The second writer on our list to find gainful employment at Ogilvy & Mather, Rushdie spent seven years at the company dreaming up many of the U.K.’s most famous slogans, such as “irresistibubble” for AERO chocolate and “Naughty. But nice” for Fresh Cream Cakes. During this time, he continued to write literature and went on to publish his first novel, Grimus, in 1975. But this wasn’t the end of his copywriting career. In fact, he continued to create classic slogans until 1980, and left a year before the publication of his highly successful second novel, Midnight’s Children. To this day, Rushdie believes that the skills and discipline he learned as a copywriter have contributed to his artistic success.
4. James Patterson
Beginning his career as an advertising executive, Patterson spent years climbing the corporate ladder until he became the CEO of the world-famous advertising company J. Walter Thompson. Regularly working 60 to 70 hour weeks was not enough to tire the highly disciplined writer, out, and he woke up every day at 5 a.m. to write for 3 hours before starting his day job.
Today, the habits Patterson formed in the advertising industry, such as gaining an understanding of the audience and editing his work in fine detail have taken him far. With at least 147 novels under his belt, he currently holds the record for the most books to rank first on the New York Times bestseller list, and has sold more stories than Stephen King, John Grisham and Dan Brown combined.
5. F. Scott Fitzgerald
Just six years before writing The Great Gatsby, a novel that depicted the decadence and prosperity of the roaring twenties, F. Scott Fitzgerald was a love-sick young man who had just been discharged from the army. Twenty-two years old and unemployed, the future literary giant was hoping to settle down with his girlfriend, but she refused to marry him on account of his lack of money and prospects. So, like many writers before him, Fitzgerald moved to New York in search of a career in journalism. After facing months of rejection, he decided to take up a job as an advertising copywriter.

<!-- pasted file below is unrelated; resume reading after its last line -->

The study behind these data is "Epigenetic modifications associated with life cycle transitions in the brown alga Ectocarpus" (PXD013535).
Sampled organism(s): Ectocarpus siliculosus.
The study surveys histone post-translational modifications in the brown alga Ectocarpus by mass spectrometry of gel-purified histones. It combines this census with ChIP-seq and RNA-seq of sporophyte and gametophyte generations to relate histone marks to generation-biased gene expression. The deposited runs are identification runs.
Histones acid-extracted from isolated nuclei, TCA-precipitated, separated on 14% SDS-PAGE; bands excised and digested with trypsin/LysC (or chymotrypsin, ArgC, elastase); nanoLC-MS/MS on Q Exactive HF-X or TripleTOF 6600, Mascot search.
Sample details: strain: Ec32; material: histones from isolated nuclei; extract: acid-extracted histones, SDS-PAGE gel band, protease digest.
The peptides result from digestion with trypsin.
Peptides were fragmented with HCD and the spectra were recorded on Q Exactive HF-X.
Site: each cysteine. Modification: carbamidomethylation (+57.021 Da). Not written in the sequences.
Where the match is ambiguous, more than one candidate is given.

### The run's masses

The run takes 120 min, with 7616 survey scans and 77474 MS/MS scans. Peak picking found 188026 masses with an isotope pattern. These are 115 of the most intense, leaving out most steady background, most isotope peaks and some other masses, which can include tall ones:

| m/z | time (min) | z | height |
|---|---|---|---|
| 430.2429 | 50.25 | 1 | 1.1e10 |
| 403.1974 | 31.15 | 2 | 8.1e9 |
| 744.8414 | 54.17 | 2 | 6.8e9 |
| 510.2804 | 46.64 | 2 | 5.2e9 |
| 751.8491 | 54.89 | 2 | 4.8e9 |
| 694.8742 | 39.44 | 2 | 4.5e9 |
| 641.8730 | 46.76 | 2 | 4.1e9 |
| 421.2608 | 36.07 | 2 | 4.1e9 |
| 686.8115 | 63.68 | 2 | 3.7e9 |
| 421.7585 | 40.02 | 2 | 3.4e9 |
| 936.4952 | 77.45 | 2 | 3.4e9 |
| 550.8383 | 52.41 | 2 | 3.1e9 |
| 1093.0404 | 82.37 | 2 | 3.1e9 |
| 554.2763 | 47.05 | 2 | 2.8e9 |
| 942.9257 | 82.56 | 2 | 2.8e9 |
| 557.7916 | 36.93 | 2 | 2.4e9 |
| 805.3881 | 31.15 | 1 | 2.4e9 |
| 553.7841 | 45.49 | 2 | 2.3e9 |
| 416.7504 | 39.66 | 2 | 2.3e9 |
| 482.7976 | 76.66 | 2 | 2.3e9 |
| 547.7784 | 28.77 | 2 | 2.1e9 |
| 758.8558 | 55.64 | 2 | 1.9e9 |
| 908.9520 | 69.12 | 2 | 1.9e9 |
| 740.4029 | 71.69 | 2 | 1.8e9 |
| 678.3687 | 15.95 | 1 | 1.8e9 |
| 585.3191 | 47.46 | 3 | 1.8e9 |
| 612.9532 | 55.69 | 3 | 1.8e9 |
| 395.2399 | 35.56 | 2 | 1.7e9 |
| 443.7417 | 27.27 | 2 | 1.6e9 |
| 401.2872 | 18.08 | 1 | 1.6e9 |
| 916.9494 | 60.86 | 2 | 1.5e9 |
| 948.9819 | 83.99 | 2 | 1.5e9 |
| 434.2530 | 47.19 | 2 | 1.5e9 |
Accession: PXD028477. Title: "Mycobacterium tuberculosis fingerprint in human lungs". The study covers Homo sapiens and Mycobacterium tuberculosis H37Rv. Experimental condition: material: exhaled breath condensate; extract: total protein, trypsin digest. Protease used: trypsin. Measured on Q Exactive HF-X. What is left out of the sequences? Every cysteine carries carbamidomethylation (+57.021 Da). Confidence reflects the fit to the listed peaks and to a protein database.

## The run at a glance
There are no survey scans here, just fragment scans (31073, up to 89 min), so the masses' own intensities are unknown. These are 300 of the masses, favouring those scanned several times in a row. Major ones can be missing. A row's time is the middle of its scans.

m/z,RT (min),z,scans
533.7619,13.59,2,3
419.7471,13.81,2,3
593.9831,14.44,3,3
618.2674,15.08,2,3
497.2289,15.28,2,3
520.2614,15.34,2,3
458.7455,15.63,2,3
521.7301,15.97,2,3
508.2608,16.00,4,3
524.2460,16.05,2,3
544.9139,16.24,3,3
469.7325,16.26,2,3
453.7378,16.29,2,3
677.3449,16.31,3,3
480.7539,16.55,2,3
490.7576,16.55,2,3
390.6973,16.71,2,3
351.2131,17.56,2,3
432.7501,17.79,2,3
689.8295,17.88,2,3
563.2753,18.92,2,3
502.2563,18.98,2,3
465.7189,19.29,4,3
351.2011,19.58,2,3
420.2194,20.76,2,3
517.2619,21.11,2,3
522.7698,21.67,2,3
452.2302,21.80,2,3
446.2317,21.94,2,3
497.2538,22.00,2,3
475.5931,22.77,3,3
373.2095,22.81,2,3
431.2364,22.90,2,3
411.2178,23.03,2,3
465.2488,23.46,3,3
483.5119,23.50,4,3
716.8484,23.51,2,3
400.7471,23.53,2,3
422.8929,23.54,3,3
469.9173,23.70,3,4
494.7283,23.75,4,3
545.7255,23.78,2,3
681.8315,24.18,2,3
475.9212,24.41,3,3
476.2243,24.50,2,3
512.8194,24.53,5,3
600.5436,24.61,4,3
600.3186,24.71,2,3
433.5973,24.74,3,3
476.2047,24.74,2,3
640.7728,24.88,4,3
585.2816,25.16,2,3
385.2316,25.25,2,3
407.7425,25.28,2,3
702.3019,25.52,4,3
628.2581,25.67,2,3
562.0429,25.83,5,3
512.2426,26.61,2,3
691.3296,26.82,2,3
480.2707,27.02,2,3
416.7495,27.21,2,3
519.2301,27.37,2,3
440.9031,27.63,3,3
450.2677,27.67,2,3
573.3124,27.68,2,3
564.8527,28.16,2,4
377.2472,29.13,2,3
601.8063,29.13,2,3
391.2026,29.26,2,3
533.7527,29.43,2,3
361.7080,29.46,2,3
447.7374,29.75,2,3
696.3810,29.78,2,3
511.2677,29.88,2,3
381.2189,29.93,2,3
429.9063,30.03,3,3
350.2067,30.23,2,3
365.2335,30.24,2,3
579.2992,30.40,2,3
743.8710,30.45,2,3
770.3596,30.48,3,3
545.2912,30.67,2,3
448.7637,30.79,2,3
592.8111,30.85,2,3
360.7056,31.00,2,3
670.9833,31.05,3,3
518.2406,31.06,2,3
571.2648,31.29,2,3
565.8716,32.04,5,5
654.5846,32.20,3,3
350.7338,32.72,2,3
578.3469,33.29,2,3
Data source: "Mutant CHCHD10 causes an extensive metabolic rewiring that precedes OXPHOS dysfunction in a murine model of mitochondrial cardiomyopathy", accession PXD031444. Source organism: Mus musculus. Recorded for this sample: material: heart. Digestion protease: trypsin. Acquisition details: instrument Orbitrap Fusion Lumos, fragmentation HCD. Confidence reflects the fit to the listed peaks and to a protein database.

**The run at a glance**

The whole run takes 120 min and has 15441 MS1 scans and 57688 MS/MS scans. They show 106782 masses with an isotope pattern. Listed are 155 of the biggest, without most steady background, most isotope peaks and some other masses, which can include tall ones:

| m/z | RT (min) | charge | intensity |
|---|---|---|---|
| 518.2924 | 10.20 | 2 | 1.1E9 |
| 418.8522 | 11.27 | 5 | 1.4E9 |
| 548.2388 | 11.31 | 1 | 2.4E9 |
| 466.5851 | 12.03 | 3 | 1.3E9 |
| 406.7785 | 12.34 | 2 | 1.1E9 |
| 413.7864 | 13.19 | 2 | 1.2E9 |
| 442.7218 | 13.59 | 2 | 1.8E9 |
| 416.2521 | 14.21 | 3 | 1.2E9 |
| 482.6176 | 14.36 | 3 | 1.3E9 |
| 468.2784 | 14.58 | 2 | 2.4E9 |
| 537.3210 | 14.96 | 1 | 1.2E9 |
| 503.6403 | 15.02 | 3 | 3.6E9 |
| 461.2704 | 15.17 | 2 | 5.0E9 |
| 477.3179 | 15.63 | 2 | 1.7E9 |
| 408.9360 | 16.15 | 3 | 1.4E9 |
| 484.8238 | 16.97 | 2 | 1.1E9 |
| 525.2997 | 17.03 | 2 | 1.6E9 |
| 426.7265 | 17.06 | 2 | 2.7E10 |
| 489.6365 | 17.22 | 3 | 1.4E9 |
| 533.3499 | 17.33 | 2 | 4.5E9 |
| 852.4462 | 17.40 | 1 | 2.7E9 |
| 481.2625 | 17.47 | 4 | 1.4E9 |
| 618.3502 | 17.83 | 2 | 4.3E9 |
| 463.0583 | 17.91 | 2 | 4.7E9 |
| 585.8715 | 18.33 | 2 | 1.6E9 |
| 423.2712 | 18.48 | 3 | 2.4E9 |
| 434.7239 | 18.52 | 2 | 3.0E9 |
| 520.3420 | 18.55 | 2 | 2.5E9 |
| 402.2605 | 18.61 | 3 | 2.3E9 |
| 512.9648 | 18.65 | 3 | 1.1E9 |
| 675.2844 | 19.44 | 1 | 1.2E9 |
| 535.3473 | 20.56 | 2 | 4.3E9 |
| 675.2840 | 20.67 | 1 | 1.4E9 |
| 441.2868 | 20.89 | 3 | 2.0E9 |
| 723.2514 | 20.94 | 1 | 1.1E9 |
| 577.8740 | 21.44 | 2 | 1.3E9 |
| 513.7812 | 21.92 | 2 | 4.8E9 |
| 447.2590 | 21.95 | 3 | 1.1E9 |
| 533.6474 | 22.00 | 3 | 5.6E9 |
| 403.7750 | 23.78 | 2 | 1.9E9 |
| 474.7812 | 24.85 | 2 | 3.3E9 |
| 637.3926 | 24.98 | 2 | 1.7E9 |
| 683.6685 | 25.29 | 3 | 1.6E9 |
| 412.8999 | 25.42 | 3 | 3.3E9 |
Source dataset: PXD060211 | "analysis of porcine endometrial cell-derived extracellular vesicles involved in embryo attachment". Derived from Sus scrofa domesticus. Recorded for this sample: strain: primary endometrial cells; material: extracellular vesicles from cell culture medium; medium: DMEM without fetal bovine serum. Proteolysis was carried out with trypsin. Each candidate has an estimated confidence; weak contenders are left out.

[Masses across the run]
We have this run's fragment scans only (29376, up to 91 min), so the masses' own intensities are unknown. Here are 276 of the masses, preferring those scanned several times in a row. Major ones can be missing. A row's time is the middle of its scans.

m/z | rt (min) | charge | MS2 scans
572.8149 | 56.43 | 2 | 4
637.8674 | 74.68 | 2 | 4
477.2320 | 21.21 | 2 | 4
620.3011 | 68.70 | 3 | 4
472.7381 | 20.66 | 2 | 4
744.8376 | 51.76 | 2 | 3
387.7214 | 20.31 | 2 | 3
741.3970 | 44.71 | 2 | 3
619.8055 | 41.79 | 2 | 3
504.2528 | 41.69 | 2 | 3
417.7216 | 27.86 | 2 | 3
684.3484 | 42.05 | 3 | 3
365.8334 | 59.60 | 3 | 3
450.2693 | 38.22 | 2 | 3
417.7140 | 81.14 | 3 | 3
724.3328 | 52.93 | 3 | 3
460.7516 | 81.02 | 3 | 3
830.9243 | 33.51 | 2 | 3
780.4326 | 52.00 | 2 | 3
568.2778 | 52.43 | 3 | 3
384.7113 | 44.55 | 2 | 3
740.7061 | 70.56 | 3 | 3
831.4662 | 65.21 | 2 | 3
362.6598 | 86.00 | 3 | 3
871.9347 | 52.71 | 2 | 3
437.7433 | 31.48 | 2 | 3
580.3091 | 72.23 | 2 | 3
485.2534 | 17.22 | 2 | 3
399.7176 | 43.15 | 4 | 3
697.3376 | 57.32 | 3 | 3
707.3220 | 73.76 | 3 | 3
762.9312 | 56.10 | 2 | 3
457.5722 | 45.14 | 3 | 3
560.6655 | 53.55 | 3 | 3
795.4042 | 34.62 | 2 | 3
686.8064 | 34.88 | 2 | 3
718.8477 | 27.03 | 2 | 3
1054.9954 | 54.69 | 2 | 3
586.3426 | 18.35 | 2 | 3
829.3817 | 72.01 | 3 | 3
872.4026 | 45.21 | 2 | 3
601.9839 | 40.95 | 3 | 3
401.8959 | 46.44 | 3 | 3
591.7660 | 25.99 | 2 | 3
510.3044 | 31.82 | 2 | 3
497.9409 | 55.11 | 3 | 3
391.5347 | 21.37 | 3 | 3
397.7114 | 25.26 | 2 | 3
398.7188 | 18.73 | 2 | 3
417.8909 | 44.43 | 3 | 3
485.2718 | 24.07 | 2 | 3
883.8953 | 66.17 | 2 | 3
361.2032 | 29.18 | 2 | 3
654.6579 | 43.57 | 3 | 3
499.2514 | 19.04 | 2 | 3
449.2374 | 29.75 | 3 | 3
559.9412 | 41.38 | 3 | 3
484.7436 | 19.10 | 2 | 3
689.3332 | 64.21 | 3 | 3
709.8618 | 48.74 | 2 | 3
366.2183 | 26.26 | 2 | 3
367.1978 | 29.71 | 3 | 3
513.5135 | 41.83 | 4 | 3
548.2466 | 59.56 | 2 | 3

For the next few months, Fitzgerald wrote billboard slogans by day and typed up short stories by night. Finally, after receiving over 120 rejection letters, he used up the last of his money on getting “weeping drunk” and a train ticket home. But if Fitzgerald had known what 1920 had in store for him, he would’ve quaffed wine to celebrate, rather than to chase away the blues.
While living with his parents, he edited The Side of Paradise, a novel he had written during World War One. Always true to his time, he included a commentary on the post-war struggles of the soldiers who fought in the Great War, which resonated with publishers, and in March 1920, Fitzgerald published his first novel. The rest, as they say, is history.
In the copywriting industry, writers learn to understand their audience, meet deadlines and develop a disciplined writing routine. With this in mind, it’s little wonder why many best selling novelists have copywriting experience on their resume.